Hypothyroidism and Pregnancy
Pregnancy causes major changes in the levels of thyroid hormones. That’s why; thyroid problems sometimes can start or get worse during pregnancy. Hypothyroidism or underactive thyroid means body makes less amount of thyroid hormone than required. With routine screening, hypothyroidism is now increasingly being diagnosed during pregnancy.
Untreated hypothyroidism in mother poses a risk for both mother and baby. A pregnant woman's thyroid hormones are vital not only for her but also for the mental development of her baby. Pregnant women with uncontrolled hypothyroidism are at increased risk of developing high blood pressure, anaemia (low haemoglobin), miscarriage, premature birth (before 37 weeks of pregnancy), or even stillbirth. Also there may be risk of mental retardation in baby if mother had untreated hypothyroidism during pregnancy. In a landmark observational study it was found that women with untreated hypothyroidism deliver babies with an average intelligence quotient (IQ) score 7 points below the mean IQ of children born to healthy women.
Most common cause of hypothyroidism during pregnancy is Hashimoto's disease, which is an autoimmune disease. Women who are above age 30 have high risk for developing hypothyroidism; similarly other risk factors for developing hypothyroidism are-past infertility or preterm delivery, family history of thyroid or other autoimmune disease, type 1 diabetes or other autoimmune disease, prior radiation treatment of the head or neck, past thyroid surgery, women who have thyroid antibodies, mainly thyroid peroxidase (TPO) antibodies, or goitre (swelling of the thyroid gland). A pregnant woman's thyroid hormones are vital for her and for the healthy development of her baby.
To detect hypothyroidism, your doctor does a physical exam and orders blood tests to measure your thyroid hormone levels. High TSH levels plus low levels of T4 indicate hypothyroidism. High TSH levels but normal levels of T4 are signs of subclinical (early or mild) hypothyroidism. In our opinion all pregnant women should have a thyroid function test even if they do not have symptoms of an underactive thyroid. Ideally, this screening blood test should take place at the first prenatal visit.
The treatment for hypothyroidism is thyroid hormone replacement with a synthetic levothyroxine. This drug is the same as the T4 your body makes and is safe for pregnant women. Ladies with hypothyroidism during pregnancy should be referred to Endocrinologist for proper evaluation/management.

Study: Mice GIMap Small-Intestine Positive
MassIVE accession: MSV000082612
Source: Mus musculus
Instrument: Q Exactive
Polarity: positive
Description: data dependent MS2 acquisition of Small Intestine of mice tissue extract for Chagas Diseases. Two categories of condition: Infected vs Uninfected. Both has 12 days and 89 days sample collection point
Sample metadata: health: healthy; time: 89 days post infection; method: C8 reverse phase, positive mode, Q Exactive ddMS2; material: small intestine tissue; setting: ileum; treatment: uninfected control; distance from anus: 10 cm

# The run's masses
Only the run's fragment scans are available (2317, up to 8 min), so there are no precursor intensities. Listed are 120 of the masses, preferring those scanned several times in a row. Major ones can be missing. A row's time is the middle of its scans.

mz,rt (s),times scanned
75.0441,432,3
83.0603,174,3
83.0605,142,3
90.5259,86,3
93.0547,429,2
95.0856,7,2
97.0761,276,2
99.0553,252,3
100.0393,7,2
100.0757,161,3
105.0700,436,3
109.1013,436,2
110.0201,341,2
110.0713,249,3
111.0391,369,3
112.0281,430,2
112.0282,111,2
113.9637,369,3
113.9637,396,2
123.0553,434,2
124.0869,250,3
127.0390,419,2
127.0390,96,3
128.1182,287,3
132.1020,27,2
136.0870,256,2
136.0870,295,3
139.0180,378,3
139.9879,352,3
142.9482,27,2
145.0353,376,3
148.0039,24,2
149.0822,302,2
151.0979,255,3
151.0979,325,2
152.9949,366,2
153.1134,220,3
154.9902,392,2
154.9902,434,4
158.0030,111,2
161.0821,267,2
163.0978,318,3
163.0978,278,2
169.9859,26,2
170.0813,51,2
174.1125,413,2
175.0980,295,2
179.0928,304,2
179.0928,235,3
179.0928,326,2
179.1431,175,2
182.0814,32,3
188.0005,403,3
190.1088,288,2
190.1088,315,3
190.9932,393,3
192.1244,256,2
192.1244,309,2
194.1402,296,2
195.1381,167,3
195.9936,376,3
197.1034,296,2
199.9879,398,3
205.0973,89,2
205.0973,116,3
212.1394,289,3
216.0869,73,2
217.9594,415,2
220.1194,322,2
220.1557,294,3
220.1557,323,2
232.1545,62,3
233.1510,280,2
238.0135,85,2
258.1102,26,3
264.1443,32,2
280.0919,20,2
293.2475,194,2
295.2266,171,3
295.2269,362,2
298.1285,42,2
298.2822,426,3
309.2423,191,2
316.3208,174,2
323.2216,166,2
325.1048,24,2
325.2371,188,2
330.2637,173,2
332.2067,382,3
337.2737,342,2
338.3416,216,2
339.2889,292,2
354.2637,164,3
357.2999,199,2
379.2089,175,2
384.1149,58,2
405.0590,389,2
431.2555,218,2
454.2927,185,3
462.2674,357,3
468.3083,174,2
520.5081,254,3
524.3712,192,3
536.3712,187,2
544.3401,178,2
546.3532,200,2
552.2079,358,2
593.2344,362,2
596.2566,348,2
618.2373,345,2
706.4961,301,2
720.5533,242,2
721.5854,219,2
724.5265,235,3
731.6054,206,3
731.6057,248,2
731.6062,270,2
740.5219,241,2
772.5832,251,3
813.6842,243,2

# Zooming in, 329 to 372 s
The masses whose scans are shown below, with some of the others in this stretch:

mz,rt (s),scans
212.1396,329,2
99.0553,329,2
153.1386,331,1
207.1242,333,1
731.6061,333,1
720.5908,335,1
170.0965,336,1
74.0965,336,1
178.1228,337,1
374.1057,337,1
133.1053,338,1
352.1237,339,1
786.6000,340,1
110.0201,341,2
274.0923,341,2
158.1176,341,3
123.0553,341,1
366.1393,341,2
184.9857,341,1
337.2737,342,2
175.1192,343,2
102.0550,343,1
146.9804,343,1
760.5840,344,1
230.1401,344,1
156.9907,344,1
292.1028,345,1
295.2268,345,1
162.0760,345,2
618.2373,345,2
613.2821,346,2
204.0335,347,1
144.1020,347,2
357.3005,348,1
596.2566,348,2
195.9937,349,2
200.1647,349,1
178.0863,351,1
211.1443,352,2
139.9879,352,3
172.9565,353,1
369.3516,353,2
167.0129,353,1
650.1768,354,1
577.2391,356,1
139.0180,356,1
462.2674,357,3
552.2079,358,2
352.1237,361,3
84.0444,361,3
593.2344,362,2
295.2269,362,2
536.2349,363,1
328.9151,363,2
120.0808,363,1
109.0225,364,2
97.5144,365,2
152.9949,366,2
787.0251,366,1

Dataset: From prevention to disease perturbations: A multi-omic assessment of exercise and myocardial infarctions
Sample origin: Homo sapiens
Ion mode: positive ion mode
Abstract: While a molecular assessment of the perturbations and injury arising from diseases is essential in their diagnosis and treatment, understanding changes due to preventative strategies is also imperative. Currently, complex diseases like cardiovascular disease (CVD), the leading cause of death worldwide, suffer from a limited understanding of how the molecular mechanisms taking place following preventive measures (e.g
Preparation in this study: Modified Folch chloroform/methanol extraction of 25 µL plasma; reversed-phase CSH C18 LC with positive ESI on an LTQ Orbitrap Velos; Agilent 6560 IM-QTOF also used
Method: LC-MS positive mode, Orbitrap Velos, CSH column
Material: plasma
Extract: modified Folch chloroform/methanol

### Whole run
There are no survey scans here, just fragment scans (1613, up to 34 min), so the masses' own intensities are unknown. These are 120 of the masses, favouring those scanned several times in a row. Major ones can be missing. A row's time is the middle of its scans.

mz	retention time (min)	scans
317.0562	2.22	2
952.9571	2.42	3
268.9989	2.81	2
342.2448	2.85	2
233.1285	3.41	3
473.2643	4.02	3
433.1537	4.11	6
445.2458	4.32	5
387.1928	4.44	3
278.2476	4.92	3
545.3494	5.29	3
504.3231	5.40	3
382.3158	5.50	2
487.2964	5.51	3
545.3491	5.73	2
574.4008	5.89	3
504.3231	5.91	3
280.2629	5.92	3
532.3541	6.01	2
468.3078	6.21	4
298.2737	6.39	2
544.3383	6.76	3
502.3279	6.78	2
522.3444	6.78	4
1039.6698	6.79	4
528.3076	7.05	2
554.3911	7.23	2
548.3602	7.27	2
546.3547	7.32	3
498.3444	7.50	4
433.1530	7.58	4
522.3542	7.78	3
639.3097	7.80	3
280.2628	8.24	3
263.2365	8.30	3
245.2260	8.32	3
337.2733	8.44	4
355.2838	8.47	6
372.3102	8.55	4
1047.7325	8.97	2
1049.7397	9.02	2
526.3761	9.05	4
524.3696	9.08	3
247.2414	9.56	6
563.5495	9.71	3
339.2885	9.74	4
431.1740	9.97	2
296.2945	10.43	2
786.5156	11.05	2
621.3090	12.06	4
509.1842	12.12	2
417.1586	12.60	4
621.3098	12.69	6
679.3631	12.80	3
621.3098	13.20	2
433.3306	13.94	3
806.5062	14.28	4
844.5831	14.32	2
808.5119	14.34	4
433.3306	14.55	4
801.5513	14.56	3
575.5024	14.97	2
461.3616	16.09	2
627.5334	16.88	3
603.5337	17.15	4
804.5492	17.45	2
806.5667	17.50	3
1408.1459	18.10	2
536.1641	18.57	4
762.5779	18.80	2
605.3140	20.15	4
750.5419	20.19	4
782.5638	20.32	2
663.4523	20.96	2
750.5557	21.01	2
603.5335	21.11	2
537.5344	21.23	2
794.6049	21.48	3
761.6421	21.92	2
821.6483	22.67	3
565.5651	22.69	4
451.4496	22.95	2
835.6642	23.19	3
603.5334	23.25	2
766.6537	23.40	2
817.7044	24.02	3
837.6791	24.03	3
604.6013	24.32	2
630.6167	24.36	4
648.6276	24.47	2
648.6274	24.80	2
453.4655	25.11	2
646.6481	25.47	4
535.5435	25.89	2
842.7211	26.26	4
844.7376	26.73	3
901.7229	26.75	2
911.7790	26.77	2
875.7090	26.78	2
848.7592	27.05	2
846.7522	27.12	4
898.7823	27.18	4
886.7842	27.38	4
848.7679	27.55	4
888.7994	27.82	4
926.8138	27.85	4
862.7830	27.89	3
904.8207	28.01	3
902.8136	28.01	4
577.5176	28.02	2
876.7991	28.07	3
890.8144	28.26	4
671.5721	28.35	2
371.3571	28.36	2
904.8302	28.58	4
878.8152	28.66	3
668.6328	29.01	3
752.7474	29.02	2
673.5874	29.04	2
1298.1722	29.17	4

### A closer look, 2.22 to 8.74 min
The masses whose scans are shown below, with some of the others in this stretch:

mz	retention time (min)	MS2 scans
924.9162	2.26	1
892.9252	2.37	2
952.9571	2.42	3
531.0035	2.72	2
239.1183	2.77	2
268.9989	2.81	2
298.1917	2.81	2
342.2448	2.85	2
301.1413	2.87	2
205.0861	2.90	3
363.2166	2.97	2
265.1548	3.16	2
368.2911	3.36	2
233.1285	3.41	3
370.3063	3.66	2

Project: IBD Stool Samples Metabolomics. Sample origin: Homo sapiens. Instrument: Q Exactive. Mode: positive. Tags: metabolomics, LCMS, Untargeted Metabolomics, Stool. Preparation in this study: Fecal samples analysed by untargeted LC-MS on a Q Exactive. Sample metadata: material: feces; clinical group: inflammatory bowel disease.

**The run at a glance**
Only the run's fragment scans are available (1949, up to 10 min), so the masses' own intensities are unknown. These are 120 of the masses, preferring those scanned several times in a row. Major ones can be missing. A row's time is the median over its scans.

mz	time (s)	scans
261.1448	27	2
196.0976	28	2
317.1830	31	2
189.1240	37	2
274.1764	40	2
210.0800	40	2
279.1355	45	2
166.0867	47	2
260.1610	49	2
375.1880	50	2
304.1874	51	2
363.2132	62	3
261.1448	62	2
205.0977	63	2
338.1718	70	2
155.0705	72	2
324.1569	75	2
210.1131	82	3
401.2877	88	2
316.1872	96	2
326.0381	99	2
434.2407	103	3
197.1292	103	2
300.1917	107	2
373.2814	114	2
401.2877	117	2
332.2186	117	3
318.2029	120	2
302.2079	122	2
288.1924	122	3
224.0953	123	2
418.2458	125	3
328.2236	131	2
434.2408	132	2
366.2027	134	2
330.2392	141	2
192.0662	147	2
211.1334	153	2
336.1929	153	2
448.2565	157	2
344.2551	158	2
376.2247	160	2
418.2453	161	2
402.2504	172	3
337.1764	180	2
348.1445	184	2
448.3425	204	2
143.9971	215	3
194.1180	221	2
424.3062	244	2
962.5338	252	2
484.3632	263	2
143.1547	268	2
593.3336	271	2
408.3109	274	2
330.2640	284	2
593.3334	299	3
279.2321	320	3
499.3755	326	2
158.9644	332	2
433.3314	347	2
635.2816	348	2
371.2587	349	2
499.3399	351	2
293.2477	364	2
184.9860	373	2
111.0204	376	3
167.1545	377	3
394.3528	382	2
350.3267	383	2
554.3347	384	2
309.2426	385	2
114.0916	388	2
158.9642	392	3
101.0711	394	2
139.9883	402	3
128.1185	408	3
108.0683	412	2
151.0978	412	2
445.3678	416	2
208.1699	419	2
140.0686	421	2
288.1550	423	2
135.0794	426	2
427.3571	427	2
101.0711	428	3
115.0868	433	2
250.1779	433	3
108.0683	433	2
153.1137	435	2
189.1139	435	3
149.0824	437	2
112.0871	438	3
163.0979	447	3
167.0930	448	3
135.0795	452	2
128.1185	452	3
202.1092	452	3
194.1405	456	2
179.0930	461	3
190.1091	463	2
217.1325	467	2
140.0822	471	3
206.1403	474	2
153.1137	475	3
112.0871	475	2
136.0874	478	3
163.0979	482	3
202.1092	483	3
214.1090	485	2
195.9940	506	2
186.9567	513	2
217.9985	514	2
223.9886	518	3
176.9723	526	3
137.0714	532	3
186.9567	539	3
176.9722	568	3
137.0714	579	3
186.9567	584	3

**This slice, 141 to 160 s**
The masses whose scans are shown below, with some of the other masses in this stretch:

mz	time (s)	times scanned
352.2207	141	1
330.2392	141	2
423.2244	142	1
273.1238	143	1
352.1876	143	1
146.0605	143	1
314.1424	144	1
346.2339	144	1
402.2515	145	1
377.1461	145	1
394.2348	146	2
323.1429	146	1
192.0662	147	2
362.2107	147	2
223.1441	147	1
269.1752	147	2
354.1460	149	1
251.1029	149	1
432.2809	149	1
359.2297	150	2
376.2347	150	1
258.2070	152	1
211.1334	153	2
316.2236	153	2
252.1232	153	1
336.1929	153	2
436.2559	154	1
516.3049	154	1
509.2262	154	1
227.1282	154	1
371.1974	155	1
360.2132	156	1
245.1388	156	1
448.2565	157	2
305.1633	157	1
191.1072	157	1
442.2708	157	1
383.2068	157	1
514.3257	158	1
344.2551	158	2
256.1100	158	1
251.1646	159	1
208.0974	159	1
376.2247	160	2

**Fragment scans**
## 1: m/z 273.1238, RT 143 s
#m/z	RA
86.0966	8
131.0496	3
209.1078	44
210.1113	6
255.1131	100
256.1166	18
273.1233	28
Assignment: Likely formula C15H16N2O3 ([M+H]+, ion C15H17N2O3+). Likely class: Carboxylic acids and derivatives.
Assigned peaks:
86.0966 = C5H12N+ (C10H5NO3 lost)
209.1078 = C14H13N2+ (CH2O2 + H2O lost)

Before pregnancy. It is important that thyroid hormone levels are normal both before and during pregnancy. If you are already receiving levothyroxine to treat hypothyroidism, you should have your thyroid hormone levels checked before you try to conceive. If your TSH levels are too high, you may need an increase in your dose of levothyroxine. You should delay pregnancy until your disease is well controlled. Current guidelines say that your TSH should be less than 2.5 mIU/L, before you plan pregnancy.
During pregnancy. Once a hypothyroid woman becomes pregnant, the levothyroxine dose often must increase. Possibly the dose must go up by as much as 30% or more in the first 4 to 6 weeks of pregnancy. Contact your Endocrinologist soon after you know you are pregnant, so you can get a thyroid function blood test and discuss your treatment plan.
If you receive a new diagnosis of hypothyroidism during pregnancy, you will need your T4 levels brought to normal as quickly as possible. Your doctor may give you increasing doses of levothyroxine until your T4 levels become normal. About 30 to 40 days after you start treatment, you should have your thyroid function retested. Even subclinical or mild form of hypothyroidism deserves treatment during pregnancy.
It is also important that you don’t take calcium and iron tablets (routinely prescribed during pregnancy) at the same time with levothyroxine. Iron/calcium tablets can interfere with the absorption of thyroid hormone. Take these tablets at least 4 or 6 hours after taking your levothyroxine.
After pregnancy- After delivery, most hypothyroid women need to decrease the levothyroxine dose they received during pregnancy.Bottom of Form